“The meta challenge for Cisco is 10s of versions of software and no single OS,” a prominent Silicon Valley investor, board member, and former Cisco executive told me under condition of anonymity. “Also, topped by poor business decisions and lack of strong technical leadership mean no one even understands the problem they have.”

“Cisco cannot be fixed until it fixes its networking business,” the former Cisco executive told me. “That business is losing share much faster than people realize and is covering it up with three-year license deals to software. When those deals expire, customers churn. So what they have is a dying installed base, tired of overpriced and poor tech.”

Crowdsourcing the Cisco Fixes

So what should Cisco do? The feedback from our sources indicates there is continued uncertainty about Cisco’s direction, leadership, and investors connected to Cisco.

Many of our sources are past and/or current employees or customers of Cisco. For this analysis, we decided to reach out to the market to see what people said. Here’s the bottom line of our assessment, based on our conversations with dozens of people: Big changes are needed to right the Cisco ship, which is adrift in a sea of mediocrity. Here are some of the key points:

Reduce the NOSs and licenses. Customers are overwhelmed by code and license management. They want a more streamlined Cisco portfolio, with easier-to-understand licensing. Cisco has not done a great job of integrating networking products, and it should start by consolidating the numerous NOSs.

Reduce the number of products! The number-one complaint among Cisco users is that they are pummeled by the sales force to buy more products. Provide more value, rather than selling everything. A common customer complaint is “They sell us too many products, we’d rather they provided more value.” Customers feel like they are being used by Cisco rather than provided better service.

Combine Splunk, AppDynamics, and ThousandEyes. Is Cisco’s objective just to buy a software company, or do they want to be the leader? Splunk, AppDynamics, and ThousandEyes are all standalone observability and data products that have their own applications and data lakes. At Cisco Live, Cisco took the first steps to integrate Splunk and AppDynamics, but the long-term strategy to unify data from all these product lines to improve automation and security is still unclear. But if Splunk is “Meraki’d” and left as an island, it will be a disaster, because companies such as Datadog and Dynatrace will eat their lunch.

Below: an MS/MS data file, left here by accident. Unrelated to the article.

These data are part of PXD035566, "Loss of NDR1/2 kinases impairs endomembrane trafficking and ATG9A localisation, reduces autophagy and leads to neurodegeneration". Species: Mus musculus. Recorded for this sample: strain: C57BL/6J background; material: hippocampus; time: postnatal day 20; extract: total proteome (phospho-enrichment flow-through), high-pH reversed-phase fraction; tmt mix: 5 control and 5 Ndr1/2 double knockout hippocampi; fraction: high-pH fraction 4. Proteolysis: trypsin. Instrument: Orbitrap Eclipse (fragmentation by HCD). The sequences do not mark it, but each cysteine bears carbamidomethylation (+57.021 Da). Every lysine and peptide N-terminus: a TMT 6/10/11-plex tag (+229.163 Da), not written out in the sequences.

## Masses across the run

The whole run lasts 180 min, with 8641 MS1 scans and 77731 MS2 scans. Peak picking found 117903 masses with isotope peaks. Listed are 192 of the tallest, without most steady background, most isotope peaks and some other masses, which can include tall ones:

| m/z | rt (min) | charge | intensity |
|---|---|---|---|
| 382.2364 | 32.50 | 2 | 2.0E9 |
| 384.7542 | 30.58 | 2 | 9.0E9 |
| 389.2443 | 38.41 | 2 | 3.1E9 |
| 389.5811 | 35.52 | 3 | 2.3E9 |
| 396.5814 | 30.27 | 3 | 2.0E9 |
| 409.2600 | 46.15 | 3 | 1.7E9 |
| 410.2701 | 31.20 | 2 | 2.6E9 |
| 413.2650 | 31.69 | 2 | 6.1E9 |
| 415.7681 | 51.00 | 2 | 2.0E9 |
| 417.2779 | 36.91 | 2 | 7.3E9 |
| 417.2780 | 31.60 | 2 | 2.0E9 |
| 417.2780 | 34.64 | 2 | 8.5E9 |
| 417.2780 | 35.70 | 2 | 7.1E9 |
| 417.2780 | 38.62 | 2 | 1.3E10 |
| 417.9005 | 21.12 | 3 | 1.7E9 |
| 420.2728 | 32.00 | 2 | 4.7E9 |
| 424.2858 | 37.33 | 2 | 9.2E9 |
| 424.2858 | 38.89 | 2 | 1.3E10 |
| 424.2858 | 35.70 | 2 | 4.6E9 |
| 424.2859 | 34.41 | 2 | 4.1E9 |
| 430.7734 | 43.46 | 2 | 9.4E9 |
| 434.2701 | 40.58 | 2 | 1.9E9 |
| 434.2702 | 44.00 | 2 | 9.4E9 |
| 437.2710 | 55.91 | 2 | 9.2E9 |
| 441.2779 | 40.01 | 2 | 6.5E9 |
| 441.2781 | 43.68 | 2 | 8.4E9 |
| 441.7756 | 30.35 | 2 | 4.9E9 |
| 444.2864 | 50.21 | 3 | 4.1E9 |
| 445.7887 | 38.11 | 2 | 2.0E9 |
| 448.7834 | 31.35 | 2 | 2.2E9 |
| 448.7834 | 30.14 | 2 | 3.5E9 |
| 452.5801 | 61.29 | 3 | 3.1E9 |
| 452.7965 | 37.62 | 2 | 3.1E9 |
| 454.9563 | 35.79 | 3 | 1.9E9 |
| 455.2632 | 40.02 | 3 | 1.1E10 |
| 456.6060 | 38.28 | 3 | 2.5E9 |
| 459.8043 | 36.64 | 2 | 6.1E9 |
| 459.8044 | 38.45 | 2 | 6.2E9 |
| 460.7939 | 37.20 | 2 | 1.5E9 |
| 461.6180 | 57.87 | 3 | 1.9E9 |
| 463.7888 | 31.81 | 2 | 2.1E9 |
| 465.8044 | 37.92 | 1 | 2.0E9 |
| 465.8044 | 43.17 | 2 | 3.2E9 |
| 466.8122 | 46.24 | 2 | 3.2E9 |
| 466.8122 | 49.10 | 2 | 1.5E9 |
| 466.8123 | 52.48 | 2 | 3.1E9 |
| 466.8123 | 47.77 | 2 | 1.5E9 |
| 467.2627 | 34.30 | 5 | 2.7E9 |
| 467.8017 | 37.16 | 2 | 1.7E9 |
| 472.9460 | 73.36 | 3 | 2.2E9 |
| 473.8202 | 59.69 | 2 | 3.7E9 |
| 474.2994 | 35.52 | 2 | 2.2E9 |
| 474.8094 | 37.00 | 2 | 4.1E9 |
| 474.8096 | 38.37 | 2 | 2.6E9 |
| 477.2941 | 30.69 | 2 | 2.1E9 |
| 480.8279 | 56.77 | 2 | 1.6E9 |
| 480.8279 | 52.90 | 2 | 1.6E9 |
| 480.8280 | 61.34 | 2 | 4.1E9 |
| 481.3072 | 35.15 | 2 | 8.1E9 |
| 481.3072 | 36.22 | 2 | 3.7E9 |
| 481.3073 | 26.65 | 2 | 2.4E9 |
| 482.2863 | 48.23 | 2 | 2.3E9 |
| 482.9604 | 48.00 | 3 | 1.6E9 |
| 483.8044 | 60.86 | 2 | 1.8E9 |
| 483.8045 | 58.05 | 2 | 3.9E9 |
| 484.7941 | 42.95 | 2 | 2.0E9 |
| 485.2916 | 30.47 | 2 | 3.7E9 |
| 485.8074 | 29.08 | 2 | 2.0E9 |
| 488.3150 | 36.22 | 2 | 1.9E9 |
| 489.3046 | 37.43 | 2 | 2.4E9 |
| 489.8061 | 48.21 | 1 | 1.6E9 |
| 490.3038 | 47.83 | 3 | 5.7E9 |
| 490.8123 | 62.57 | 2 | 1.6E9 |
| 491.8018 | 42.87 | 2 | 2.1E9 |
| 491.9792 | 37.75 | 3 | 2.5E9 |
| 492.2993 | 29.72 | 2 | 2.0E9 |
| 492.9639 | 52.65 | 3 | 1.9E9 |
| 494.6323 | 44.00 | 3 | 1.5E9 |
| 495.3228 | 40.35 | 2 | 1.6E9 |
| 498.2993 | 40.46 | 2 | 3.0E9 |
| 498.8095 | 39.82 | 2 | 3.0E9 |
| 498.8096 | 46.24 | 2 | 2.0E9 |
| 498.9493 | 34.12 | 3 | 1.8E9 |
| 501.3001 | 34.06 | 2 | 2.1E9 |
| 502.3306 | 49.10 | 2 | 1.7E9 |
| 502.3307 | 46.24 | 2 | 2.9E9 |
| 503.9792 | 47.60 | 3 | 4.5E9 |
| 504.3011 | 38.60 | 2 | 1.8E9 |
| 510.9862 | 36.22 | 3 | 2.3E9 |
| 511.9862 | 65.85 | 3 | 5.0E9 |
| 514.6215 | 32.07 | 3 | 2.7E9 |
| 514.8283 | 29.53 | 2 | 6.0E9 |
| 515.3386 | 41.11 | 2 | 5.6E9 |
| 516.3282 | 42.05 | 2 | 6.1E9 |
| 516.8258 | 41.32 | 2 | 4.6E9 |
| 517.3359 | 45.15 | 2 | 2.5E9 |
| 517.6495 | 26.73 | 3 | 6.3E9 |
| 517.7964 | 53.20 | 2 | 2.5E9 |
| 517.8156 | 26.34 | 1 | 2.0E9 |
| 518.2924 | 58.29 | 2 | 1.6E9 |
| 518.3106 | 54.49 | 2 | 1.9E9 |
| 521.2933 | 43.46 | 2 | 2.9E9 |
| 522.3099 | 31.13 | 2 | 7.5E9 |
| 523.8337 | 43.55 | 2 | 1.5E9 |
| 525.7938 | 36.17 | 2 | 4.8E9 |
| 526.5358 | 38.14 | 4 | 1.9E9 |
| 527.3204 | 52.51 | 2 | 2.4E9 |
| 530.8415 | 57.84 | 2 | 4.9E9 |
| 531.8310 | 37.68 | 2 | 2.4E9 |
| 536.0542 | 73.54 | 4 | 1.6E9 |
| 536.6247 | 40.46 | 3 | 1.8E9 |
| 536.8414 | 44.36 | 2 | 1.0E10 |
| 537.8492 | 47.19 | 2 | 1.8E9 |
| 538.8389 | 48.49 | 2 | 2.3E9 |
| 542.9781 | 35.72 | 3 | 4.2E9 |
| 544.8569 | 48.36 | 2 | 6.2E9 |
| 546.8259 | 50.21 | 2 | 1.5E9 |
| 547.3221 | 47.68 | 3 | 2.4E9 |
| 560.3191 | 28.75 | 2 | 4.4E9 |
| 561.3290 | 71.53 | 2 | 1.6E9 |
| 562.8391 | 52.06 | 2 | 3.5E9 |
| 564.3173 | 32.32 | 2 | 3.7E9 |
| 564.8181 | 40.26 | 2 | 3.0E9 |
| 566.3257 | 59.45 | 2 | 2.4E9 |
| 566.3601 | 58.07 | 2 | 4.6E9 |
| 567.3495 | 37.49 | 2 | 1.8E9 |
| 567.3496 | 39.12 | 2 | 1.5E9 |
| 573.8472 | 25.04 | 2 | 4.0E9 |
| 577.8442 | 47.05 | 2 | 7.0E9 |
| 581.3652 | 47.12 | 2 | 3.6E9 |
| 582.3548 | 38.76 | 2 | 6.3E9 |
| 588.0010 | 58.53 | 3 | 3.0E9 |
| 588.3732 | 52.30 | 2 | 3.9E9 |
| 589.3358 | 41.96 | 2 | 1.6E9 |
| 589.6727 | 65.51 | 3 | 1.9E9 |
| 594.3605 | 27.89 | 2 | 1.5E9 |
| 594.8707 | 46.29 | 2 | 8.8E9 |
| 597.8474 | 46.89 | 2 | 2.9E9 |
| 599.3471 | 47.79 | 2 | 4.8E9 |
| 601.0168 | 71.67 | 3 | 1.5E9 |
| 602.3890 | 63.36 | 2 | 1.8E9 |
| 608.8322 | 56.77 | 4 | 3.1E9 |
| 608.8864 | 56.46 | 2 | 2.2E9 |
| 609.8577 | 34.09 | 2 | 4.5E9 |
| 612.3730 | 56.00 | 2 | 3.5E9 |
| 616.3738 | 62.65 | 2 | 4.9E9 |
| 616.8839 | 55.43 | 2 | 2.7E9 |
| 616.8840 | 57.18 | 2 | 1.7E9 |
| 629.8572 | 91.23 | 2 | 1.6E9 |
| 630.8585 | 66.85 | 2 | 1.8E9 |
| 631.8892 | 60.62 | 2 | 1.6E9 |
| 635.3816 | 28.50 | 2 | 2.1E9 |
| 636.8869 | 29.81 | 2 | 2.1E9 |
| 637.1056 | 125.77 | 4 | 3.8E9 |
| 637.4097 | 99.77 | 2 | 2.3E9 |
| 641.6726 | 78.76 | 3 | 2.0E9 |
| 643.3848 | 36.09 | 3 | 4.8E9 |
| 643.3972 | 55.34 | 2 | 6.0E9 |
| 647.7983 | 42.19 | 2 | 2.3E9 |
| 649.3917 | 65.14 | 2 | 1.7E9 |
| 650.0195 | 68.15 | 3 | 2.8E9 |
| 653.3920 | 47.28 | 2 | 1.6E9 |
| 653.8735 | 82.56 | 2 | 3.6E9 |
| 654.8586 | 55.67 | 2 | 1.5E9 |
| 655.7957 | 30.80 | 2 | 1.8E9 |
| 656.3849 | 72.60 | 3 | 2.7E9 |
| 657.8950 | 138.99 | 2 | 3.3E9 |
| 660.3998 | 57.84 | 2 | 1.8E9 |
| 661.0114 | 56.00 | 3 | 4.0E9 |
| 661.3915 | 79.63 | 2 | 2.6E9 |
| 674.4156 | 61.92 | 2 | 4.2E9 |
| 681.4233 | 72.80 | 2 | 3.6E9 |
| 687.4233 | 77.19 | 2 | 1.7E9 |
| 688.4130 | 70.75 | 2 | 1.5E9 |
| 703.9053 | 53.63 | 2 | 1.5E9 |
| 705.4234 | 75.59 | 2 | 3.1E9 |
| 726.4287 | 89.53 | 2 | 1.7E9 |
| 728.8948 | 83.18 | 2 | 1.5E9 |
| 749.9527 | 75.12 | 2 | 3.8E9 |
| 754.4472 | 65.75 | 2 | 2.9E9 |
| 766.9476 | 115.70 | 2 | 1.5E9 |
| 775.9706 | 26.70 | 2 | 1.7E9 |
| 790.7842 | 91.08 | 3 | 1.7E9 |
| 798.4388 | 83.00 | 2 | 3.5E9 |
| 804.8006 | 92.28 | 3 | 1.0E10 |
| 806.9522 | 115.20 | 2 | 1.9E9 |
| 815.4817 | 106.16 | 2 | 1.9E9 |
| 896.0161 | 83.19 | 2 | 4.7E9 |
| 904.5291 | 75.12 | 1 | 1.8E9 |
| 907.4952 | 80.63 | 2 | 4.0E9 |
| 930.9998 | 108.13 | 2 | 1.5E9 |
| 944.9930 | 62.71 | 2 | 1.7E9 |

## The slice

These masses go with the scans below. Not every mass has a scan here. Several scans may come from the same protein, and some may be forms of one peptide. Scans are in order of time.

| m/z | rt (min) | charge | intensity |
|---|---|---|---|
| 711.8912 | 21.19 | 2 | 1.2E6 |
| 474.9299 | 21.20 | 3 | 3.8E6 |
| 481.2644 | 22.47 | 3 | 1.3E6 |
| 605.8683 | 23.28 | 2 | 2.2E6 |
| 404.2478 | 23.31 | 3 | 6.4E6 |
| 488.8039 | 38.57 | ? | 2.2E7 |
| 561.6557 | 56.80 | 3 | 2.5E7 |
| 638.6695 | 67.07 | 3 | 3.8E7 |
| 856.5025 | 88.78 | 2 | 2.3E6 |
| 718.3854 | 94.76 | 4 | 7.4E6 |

Be more humble. Cisco’s marketing and sales culture is over the top. Every vendor uses too much jargon and marketing nonsense, but Cisco’s marketing is more jargonated than most and is hard to understand. In my experience, the company culture is overly concerned with celebrating itself, instead of looking in the mirror. It's stagnant $190 billion market cap, which has not budged in decades, shows the result of this.

I would ask Cisco executives whether they are just thinking about paying dividends and stock buybacks, or if they are actually worried about long-term innovation and potential failure. Jensen Huang, the CEO of NVIDIA, has said that he regularly wakes up from sleep thinking about failure.

Some might argue that Cisco doesn’t need to be fixed, but the evidence and feedback I gathered points that it does. The share price says everything: Investors are frustrated, not rewarded. With competition growing faster than ever, Cisco needs to fix things rapidly or investors might be left with another decade of dead money.